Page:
I am not a Disciple of any School
German painter Aris Kalaizis finds inspiration right in his own backyard. He writes scripts to help transform his ideas into paintings. When it comes to painting, he believes that Leipzig ist he most interesting place on Earth. After graduating from the city’s prestigous Hochschule für Grafik und Buchkunst (Academy of Visual Arts) in 1997, Kalaizis – born and raised in East Germany – stumbled upon something: ‚a gaping hole, the so-called free market’. Since then, he has painter whose works draw interest from all corners of the globe. By Silvia Rinofner.
Rinofner: What ties you in Leipzig?
Kalaizis: This city runs through my veins. Of course, Leipzig isn’t perfect. In fact, at times it can be a real pain. But I really feel at home here in “little Paris”, as Goethe once dubbed the city. Leipzig is a comparatively un-German city. I mean, it has a certain international feel to it. It’s neither a metropolis, nor a backwoods village. That’s important for a painter.
R: Do you consider yourself a member of the Leipzig school?
K: No, I’m not a disciple of any school. I’m my own man. Clearly, there’s no denying that people are a common thread in both my work and theirs. But I’m just not sure whether that’s enough to consider myself part of a larger community. I am a great proponent of the power of nuance. I’ve always sought out new terrain on my journey. Although occasionally, I would lose my way. It was never my goal to revolutionise art, but rather to find nuances that had yet to be explored within existing art forms. When painters dare to venture down this sort of path, they obviously don’t want to be seen as a member or follower of a given school.
R: What’s Leipzig‘s cultural role both in Germany and the wider world?
K: Well, as far as painting goes, Leipzig is – at the moment – the most interesting place in the world, as far as I can tell. I don’t wish to disappoint you, but as regards culture more broadly I can’t really tell you very much at all.
…It’s not about coming up with a creative idea, it’s about recognising a striking image when it comes along
R: Where do you get your themes and backdrops from?
K: I don’t have to go far. I find many of the backdrops and motifs for my paintings right in my own backyard. But I can’t just lift a backdrop as it is and plonk it onto the canvas. So if I photograph something I’d like to use in my work, I have to tweak it in the studio. It’s a process of abstraction. It’s not about coming up with a creative idea, it’s about recognising a striking image when it comes along.
R: When creating an oil painting, you don’t start off with sketches and drawings as one might expect. Instead, you write a script much like a screenwriter. What does this process entail exactly?
K: It’s really quite simple. When I think I’ve found a suitable backdrop for a new painting, I take a photo of it. Next, I pin that photo above my bed and look at it for weeks on end. It’s a painfully slow process, much like the fermentation of wine. After weeks of looking at the photo, I can usually close my eyes and see exactly what I plan to paint. As it is, I tend to see much more clearly when my eyes are shut.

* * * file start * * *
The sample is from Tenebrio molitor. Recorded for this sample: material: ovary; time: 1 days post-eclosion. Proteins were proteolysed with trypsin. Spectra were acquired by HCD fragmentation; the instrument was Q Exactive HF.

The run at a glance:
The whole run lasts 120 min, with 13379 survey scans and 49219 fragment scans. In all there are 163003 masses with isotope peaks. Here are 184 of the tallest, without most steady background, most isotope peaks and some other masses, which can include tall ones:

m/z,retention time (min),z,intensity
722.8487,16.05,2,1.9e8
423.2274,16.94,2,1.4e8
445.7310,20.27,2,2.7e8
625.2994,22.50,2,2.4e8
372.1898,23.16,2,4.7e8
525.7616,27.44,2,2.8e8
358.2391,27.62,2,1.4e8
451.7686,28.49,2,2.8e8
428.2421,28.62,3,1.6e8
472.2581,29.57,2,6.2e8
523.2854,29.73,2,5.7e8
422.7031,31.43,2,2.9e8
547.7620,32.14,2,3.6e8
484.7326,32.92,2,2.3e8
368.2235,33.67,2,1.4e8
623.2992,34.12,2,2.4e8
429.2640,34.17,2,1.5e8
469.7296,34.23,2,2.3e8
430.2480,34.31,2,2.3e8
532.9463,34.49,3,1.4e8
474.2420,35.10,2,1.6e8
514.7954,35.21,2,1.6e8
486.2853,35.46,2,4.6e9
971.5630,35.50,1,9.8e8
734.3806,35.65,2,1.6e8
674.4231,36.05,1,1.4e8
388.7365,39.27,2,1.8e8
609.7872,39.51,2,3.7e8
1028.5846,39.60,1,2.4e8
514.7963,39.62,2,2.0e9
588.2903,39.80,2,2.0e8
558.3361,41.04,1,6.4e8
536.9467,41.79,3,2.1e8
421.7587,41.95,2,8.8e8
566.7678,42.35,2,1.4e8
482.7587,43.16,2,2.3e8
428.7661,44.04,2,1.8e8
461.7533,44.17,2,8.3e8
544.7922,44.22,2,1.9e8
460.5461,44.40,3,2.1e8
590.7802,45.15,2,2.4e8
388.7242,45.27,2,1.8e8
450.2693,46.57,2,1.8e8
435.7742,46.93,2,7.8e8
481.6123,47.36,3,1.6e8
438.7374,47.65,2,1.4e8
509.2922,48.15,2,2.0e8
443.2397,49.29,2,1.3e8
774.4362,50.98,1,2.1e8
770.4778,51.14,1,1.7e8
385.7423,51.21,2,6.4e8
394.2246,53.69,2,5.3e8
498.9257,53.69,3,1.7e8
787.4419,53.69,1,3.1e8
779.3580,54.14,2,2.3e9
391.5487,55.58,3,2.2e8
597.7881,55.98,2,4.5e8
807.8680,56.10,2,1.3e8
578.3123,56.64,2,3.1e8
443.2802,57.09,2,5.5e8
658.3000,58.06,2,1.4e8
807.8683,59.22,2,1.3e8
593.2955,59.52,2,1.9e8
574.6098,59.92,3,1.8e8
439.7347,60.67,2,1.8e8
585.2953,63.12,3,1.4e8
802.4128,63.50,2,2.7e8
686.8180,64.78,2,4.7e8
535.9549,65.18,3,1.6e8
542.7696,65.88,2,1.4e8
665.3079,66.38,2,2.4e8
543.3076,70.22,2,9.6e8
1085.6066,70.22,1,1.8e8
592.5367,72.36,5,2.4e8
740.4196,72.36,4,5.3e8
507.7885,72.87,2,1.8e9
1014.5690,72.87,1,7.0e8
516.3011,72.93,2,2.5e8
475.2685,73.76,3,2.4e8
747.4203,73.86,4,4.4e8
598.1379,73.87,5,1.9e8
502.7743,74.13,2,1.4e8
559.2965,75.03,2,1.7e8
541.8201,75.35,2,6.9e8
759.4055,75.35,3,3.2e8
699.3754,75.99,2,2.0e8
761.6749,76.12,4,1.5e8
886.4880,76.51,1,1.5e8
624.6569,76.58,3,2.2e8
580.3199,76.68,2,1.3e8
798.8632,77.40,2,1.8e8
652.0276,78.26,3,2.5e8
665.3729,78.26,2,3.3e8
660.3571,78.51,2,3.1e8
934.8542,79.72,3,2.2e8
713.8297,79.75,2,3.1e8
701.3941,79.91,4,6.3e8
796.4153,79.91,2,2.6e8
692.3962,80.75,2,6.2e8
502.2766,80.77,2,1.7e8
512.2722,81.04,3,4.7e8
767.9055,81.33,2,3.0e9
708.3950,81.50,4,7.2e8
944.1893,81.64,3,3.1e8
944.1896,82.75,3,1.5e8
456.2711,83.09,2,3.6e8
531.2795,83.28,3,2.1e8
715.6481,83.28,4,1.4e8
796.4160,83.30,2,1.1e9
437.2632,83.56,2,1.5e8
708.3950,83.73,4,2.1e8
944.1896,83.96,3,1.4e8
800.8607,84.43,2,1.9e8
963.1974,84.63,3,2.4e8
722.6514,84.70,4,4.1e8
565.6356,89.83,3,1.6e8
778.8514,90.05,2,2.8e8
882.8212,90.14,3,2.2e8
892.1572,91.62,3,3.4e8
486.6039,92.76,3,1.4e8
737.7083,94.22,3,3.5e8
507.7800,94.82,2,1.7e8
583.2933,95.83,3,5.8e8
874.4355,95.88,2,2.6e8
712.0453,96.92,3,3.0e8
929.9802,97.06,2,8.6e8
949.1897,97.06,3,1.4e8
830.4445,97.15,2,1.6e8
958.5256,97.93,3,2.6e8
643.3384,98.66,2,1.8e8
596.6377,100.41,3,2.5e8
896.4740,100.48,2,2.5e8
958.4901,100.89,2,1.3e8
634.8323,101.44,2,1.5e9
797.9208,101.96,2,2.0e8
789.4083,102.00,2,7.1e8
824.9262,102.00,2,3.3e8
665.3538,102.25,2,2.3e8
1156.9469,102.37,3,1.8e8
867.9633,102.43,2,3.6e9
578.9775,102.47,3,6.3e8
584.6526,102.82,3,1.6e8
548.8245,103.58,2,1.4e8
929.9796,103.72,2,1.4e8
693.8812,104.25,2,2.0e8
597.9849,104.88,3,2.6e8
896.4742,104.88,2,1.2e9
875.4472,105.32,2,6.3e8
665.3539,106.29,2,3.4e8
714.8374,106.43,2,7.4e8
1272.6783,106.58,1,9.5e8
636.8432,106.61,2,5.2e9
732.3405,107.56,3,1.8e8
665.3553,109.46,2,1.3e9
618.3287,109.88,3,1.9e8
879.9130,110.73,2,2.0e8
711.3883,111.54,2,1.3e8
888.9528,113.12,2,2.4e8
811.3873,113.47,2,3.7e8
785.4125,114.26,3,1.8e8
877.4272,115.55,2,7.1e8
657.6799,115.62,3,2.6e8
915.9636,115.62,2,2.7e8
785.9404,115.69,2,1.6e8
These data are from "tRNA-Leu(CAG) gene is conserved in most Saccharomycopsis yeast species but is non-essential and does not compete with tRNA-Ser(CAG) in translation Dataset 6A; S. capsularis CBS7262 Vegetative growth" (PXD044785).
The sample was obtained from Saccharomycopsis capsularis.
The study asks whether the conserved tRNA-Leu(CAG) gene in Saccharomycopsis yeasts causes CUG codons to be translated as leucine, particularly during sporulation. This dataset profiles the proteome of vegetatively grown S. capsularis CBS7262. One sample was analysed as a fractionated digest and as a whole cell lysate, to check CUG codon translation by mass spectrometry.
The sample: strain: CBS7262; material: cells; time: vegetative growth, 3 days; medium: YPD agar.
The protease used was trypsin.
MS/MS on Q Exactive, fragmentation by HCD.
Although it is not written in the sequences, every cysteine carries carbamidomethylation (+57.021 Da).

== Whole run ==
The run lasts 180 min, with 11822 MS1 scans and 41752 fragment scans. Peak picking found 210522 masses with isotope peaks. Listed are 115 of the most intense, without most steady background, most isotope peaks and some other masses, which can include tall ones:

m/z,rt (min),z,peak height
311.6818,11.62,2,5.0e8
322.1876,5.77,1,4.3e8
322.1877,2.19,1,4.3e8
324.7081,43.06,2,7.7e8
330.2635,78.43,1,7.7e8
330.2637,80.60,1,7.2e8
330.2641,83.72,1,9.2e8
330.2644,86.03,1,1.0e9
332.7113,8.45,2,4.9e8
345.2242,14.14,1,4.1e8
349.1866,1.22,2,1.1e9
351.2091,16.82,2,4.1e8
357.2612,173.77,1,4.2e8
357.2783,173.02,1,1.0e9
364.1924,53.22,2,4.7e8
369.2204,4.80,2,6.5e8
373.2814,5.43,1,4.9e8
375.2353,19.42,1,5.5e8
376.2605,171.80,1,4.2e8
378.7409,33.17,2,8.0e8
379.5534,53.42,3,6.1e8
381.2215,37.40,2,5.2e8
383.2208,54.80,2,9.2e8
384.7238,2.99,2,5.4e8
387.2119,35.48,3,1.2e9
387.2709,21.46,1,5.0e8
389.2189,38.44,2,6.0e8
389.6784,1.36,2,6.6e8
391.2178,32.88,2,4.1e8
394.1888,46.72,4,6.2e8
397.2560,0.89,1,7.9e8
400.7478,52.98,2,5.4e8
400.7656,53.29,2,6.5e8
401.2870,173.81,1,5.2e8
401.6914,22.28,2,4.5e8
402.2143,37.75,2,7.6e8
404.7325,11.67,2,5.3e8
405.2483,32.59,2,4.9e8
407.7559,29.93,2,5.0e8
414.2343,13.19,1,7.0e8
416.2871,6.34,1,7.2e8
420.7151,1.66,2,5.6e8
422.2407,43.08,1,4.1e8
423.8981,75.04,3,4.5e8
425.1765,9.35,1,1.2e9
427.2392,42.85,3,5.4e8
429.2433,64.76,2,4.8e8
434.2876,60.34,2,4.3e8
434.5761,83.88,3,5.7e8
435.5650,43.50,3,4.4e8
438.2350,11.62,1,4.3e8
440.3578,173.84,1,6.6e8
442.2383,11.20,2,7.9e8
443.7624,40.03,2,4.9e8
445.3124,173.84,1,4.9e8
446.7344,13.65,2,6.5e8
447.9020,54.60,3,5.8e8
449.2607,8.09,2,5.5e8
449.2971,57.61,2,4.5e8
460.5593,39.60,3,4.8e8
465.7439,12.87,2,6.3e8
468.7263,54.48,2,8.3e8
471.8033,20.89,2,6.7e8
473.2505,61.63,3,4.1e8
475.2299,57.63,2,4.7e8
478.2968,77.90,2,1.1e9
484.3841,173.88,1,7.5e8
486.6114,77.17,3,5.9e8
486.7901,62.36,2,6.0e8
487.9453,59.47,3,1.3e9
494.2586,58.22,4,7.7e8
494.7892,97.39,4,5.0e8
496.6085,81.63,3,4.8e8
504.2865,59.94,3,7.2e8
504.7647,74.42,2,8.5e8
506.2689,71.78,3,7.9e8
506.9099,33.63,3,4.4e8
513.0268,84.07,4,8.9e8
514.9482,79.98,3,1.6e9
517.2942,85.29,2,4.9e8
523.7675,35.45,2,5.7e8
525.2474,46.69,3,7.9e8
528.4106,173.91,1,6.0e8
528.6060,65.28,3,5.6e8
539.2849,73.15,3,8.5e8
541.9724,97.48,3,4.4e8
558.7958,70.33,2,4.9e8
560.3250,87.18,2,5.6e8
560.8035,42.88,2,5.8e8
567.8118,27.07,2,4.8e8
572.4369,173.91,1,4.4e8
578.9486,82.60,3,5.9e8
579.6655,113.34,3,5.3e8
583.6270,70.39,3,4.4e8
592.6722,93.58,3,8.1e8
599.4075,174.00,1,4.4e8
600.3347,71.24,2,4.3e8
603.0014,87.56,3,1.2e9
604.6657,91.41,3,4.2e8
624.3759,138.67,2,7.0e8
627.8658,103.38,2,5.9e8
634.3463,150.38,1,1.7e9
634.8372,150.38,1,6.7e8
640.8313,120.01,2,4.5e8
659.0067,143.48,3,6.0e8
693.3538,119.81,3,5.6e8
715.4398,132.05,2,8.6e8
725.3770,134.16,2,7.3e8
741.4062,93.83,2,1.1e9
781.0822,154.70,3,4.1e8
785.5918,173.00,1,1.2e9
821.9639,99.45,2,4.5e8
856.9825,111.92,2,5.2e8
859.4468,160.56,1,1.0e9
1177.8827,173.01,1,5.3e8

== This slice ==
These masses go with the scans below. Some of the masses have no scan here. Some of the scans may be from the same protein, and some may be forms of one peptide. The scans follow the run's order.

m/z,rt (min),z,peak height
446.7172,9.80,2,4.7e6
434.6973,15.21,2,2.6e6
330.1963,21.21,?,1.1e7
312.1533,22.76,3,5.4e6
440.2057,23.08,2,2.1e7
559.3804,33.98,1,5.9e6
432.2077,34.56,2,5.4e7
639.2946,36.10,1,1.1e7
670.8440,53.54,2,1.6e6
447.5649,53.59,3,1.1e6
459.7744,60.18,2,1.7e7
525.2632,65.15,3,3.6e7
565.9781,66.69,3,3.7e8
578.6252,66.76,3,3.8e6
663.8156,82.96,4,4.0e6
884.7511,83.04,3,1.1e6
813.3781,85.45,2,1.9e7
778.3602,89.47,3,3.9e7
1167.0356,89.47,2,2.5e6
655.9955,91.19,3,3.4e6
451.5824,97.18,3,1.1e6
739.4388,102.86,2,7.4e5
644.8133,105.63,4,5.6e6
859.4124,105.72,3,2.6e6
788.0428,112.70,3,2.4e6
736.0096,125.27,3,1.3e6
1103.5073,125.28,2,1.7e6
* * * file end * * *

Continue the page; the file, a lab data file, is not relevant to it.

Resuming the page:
R: Where does the script come in to it?
K: Afterwards. I don’t take any notes while the image is coming to me. I don’t think you forget ideas when they’re really good. The script is very much a set of director’s notes in which I describe the painting’s composition, lighting and the postures of my ‘actors’, as well as their clothing and the like. I do this because writing allows me to approach my image from a completely different perspective. Once I’ve sketched the figures, referring back to what I’ve written instantly reminds of what I originally had in mind and how to bring it to life.
A ‘spray-painted’ flower, much like the one in “the Ritual” often appears in your work.
R: What does the flower symbolise?
K: Some people say it’s a flower, others say it’s a butterfly. When I first incorporated it into my paintings about five years ago, I saw it as a formal means of breaking up the picture by adding a graphic element. And I’ve been using the technique ever since, because I just think that these dual spheres are essential to my work.
R: Do you believe that there’s such a thing as “prerequisites” you need to master the art of painting? If so, can they be learnt?
K: When you say “the art of painting”, you’re generously implying that every painting is a work of art. I prefer to see paintings as paintings and art as art. That’s not to say that paintings can’t be art, but it’s by no means a given. And yes, you can learn to paint. After all, a painting is a thing, which is crafted. You can’t learn how to do it at an art academy; they’re more about creating an environment for intellectual exchange. Painting is open to anyone who’s willing to learn. It often means working in humble silence, and often in solitude, in the hope that you’ll gain a deeper understanding. And if you keep at it, and have a modicum of self-control, one day you’ll find yourself in the midst of an intimate love affair.
The Leipzig school first began in 1961 when painter Bernhard Heisig established the first freie Malklasse (free painting class) at the city’s art academy – which today lives on as the HGB Leipzig. The term Leipzig school refers to a wave of contemporary painting in the 1970s and ‚80s that started in Leipzig and was shaped by the artists based there. In addition to Bernhard Heisig,
the movement’s founders include some of the GDR’s most famous painters such as Willi Sitte, Wolfgang Mattheuer (1927−2004) and Werner Tübke.
(Source: Germanwingsmag 27⁄2009)
©2009 Silvia Rinofner | Aris Kalaizis